But it is a telling indication of changing times that one of the officer’s quarters was redeveloped as an out-of-town base for a local private prep school that prepares parents for English public schools by charging 14,000 pounds a year for their eight-year-olds.
During the 30 years after WWII, the UK became a much more equal society. Never before had British governments done so much to raise living standards for the great majority.
For large swathes of the population, mainly (but not only) in poorer areas, central heating and indoor toilets only arrived with colour television, as post-war rebuilding ensured the working class finally started to share more meaningfully in the prosperity from which it was largely excluded during the heyday of empire.
But it didn’t take long after the oil price shocks of 1973 boosted inflation in Western economies for the post-war consensus to be trampled underfoot by Thatcherite economics and dogma.
In 1945, the richest 0.01% people in Britain received 123 times the mean national average income. In 1978, it hit its lowest ever multiple of 28 times average income. By the time the Thatcher-Major governments left office, it was back up to 99 times the national mean in 1997. And has been rising ever since.
Whatever happens this week, the more voters see of Jeremy Corbyn and compare party manifestos, the more his ratings rise from hitherto dreadful depths
Yet, for all the rising inequality of recent years and visibly reduced opportunities for ordinary British people compared to the 1960s and 70s, it remains hugely effective for the Conservative Party and others to scaremonger about the pre-Thatcher decades.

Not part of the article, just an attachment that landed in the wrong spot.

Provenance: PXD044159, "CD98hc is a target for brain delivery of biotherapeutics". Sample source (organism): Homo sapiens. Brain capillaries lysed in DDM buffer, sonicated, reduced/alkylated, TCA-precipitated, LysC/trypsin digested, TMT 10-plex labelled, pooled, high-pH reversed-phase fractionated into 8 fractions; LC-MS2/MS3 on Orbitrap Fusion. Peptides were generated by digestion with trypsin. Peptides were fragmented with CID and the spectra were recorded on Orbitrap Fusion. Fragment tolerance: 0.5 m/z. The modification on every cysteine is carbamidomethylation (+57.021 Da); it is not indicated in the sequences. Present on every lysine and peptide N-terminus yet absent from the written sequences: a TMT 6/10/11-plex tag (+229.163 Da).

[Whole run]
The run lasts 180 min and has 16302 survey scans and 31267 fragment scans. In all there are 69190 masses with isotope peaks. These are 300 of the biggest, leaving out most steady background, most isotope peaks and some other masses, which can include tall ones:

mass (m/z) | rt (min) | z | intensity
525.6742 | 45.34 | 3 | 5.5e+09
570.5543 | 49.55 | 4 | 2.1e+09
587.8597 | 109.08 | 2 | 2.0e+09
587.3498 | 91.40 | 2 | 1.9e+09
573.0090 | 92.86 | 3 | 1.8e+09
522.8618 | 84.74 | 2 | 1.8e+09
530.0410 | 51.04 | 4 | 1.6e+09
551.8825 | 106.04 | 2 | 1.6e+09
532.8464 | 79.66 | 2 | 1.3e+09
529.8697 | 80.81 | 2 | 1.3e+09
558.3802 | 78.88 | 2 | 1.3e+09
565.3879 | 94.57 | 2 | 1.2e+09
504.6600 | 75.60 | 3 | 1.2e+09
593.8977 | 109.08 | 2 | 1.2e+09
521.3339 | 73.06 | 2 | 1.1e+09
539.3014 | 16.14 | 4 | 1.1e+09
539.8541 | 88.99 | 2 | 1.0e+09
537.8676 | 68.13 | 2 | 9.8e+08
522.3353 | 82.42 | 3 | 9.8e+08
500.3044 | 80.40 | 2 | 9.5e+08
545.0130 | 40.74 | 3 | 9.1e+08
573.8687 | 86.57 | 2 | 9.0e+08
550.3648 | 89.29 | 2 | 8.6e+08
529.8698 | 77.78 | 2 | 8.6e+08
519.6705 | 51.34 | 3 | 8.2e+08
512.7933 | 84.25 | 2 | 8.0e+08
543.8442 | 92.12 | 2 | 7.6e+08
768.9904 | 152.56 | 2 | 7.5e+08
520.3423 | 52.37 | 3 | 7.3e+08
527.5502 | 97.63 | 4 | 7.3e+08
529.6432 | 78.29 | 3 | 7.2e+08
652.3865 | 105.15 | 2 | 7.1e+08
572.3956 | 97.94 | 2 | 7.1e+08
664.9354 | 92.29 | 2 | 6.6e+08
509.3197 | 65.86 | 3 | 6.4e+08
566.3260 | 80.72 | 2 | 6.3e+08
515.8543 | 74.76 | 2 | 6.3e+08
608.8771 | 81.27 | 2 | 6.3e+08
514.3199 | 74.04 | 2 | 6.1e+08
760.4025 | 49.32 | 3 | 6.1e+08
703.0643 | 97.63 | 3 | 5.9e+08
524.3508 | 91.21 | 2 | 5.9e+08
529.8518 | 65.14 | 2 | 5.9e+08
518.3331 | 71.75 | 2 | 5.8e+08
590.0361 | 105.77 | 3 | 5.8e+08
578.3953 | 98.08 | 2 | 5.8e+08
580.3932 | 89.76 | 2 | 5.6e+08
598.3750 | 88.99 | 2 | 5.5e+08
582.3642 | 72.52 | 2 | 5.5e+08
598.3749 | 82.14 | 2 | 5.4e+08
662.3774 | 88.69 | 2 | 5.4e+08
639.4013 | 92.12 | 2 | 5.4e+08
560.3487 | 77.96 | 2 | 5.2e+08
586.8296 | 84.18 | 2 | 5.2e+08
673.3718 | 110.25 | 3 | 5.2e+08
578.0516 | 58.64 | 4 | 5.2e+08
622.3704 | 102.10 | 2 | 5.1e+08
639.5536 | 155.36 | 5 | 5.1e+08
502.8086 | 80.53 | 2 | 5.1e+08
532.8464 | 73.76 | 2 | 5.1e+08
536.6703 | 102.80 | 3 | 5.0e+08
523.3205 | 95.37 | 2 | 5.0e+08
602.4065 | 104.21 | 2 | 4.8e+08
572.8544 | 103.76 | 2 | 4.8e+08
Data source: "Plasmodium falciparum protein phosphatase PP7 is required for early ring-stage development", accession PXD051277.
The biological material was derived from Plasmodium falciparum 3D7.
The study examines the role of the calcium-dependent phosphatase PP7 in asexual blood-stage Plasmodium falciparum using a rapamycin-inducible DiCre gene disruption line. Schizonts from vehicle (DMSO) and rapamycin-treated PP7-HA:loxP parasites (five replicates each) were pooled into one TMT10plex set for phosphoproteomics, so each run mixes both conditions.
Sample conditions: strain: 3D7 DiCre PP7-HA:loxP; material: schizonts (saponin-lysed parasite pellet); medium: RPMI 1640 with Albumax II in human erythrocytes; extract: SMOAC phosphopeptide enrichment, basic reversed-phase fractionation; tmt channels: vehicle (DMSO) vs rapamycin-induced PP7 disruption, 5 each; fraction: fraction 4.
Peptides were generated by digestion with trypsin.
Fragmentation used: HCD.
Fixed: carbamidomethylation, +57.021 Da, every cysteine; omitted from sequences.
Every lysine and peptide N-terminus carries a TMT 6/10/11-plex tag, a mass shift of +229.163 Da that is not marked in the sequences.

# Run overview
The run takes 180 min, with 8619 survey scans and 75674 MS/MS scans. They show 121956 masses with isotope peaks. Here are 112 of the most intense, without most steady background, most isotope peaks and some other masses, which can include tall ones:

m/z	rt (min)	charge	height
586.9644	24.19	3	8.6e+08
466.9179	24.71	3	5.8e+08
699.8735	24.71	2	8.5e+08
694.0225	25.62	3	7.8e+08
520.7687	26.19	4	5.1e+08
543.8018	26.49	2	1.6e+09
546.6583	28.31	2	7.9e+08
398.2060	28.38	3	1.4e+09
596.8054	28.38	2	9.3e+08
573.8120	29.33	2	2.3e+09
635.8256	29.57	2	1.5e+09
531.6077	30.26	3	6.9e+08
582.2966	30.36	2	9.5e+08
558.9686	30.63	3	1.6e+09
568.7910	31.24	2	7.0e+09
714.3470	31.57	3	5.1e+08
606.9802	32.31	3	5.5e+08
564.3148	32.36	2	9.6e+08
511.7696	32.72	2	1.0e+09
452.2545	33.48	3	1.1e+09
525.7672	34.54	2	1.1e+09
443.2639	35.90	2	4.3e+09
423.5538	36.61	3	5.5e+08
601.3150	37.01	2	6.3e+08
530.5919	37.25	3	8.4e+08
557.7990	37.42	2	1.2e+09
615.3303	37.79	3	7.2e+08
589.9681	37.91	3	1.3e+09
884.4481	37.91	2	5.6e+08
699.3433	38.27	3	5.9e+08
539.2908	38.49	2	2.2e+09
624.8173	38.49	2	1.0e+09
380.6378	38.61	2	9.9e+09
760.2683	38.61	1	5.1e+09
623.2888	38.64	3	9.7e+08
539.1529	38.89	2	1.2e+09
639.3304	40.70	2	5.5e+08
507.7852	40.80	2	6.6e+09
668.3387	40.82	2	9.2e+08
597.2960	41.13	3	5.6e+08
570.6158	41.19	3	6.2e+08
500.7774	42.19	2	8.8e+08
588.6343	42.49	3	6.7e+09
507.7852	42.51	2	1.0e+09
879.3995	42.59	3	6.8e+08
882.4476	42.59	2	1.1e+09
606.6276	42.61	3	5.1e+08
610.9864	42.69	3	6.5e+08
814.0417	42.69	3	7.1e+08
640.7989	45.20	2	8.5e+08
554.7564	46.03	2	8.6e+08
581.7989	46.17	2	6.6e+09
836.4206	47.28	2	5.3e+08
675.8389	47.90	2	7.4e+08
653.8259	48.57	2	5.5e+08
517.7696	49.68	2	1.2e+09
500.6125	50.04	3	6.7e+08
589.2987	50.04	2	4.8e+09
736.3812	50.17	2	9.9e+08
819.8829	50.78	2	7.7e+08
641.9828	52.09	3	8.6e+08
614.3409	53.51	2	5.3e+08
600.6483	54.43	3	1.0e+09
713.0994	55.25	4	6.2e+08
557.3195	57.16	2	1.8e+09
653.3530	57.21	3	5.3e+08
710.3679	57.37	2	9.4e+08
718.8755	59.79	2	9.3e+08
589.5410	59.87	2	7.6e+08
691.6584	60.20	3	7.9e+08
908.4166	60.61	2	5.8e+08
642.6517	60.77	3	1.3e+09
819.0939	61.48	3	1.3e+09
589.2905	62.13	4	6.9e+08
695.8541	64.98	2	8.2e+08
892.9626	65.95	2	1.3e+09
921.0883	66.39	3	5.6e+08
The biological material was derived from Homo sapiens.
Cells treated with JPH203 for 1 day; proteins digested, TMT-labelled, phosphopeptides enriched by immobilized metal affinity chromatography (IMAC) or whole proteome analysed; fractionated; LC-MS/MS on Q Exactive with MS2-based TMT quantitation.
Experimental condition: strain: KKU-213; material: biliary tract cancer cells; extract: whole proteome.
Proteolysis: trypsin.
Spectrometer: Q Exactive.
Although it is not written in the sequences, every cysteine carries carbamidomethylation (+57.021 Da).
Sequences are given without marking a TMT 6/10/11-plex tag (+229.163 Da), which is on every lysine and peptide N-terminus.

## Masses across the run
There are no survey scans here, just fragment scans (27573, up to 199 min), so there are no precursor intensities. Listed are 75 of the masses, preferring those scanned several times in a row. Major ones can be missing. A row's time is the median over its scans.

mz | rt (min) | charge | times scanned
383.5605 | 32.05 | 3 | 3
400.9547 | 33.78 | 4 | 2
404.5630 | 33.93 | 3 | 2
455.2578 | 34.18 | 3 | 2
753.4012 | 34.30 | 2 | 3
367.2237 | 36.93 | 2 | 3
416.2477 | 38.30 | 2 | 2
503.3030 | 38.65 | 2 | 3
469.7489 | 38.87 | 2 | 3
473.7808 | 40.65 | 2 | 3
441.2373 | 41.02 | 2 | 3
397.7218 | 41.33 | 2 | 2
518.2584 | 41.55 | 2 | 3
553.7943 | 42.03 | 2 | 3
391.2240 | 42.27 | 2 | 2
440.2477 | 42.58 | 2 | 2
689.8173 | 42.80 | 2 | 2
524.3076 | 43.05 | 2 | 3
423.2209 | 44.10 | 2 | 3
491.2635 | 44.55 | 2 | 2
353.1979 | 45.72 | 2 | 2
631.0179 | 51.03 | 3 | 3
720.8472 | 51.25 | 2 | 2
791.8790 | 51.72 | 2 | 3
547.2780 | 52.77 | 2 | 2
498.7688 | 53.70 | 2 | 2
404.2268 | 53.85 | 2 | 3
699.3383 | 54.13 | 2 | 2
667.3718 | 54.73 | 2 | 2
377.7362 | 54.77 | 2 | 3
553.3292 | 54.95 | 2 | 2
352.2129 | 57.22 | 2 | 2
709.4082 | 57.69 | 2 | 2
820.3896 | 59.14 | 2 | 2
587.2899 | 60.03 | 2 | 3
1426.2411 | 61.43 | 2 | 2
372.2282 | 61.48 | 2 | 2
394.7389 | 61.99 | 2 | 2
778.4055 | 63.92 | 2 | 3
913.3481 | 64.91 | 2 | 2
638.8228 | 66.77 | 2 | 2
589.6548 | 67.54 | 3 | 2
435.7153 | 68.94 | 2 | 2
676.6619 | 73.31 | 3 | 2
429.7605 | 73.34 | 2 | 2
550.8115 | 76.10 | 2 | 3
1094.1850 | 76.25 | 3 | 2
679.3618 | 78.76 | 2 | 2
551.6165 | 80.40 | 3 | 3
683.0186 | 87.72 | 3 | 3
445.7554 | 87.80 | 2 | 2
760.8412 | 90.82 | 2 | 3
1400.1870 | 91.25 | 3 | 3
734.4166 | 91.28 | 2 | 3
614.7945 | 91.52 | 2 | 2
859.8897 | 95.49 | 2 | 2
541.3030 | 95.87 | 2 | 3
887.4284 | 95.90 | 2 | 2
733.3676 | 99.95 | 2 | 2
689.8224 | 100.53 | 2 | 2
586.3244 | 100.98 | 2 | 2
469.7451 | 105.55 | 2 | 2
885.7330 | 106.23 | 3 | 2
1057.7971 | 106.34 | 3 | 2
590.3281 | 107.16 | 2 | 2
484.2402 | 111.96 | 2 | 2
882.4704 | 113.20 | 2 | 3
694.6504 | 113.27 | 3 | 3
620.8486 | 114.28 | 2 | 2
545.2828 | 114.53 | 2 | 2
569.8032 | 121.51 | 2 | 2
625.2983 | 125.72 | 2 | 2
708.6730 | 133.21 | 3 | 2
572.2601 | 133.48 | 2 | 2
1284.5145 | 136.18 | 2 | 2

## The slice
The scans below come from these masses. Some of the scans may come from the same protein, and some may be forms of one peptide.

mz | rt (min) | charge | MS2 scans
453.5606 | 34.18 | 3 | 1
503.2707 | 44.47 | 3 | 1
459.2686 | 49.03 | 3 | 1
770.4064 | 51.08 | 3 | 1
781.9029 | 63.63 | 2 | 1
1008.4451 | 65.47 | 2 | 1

“Don’t vote for Corbyn because he wants to take Britain back to the 1970s” has been the one attack on the Labour leader during the current UK General Election that has proved its staying power.
Relentless media-led personal attacks on Corbyn’s character have failed to undermine the popularity of Labour manifesto pledges to re-nationalise railways and abolish tuition fees, especially after Theresa May unpopular dementia tax announcement.
Whatever happens this week, the more voters see of Jeremy Corbyn and compare party manifestos, from railways to Saudi Arabia, the more his ratings rise from hitherto dreadful depths.
As Theresa May turns up the volume on combating Islamist extremism following Saturday’s terror rampage, it is Corbyn of the awkward squad -- one of only 13 MPs to vote against the Cameron-Sarkozy Libya intervention, and one who has consistently criticised arms sales to the Middle East -- who makes more sense.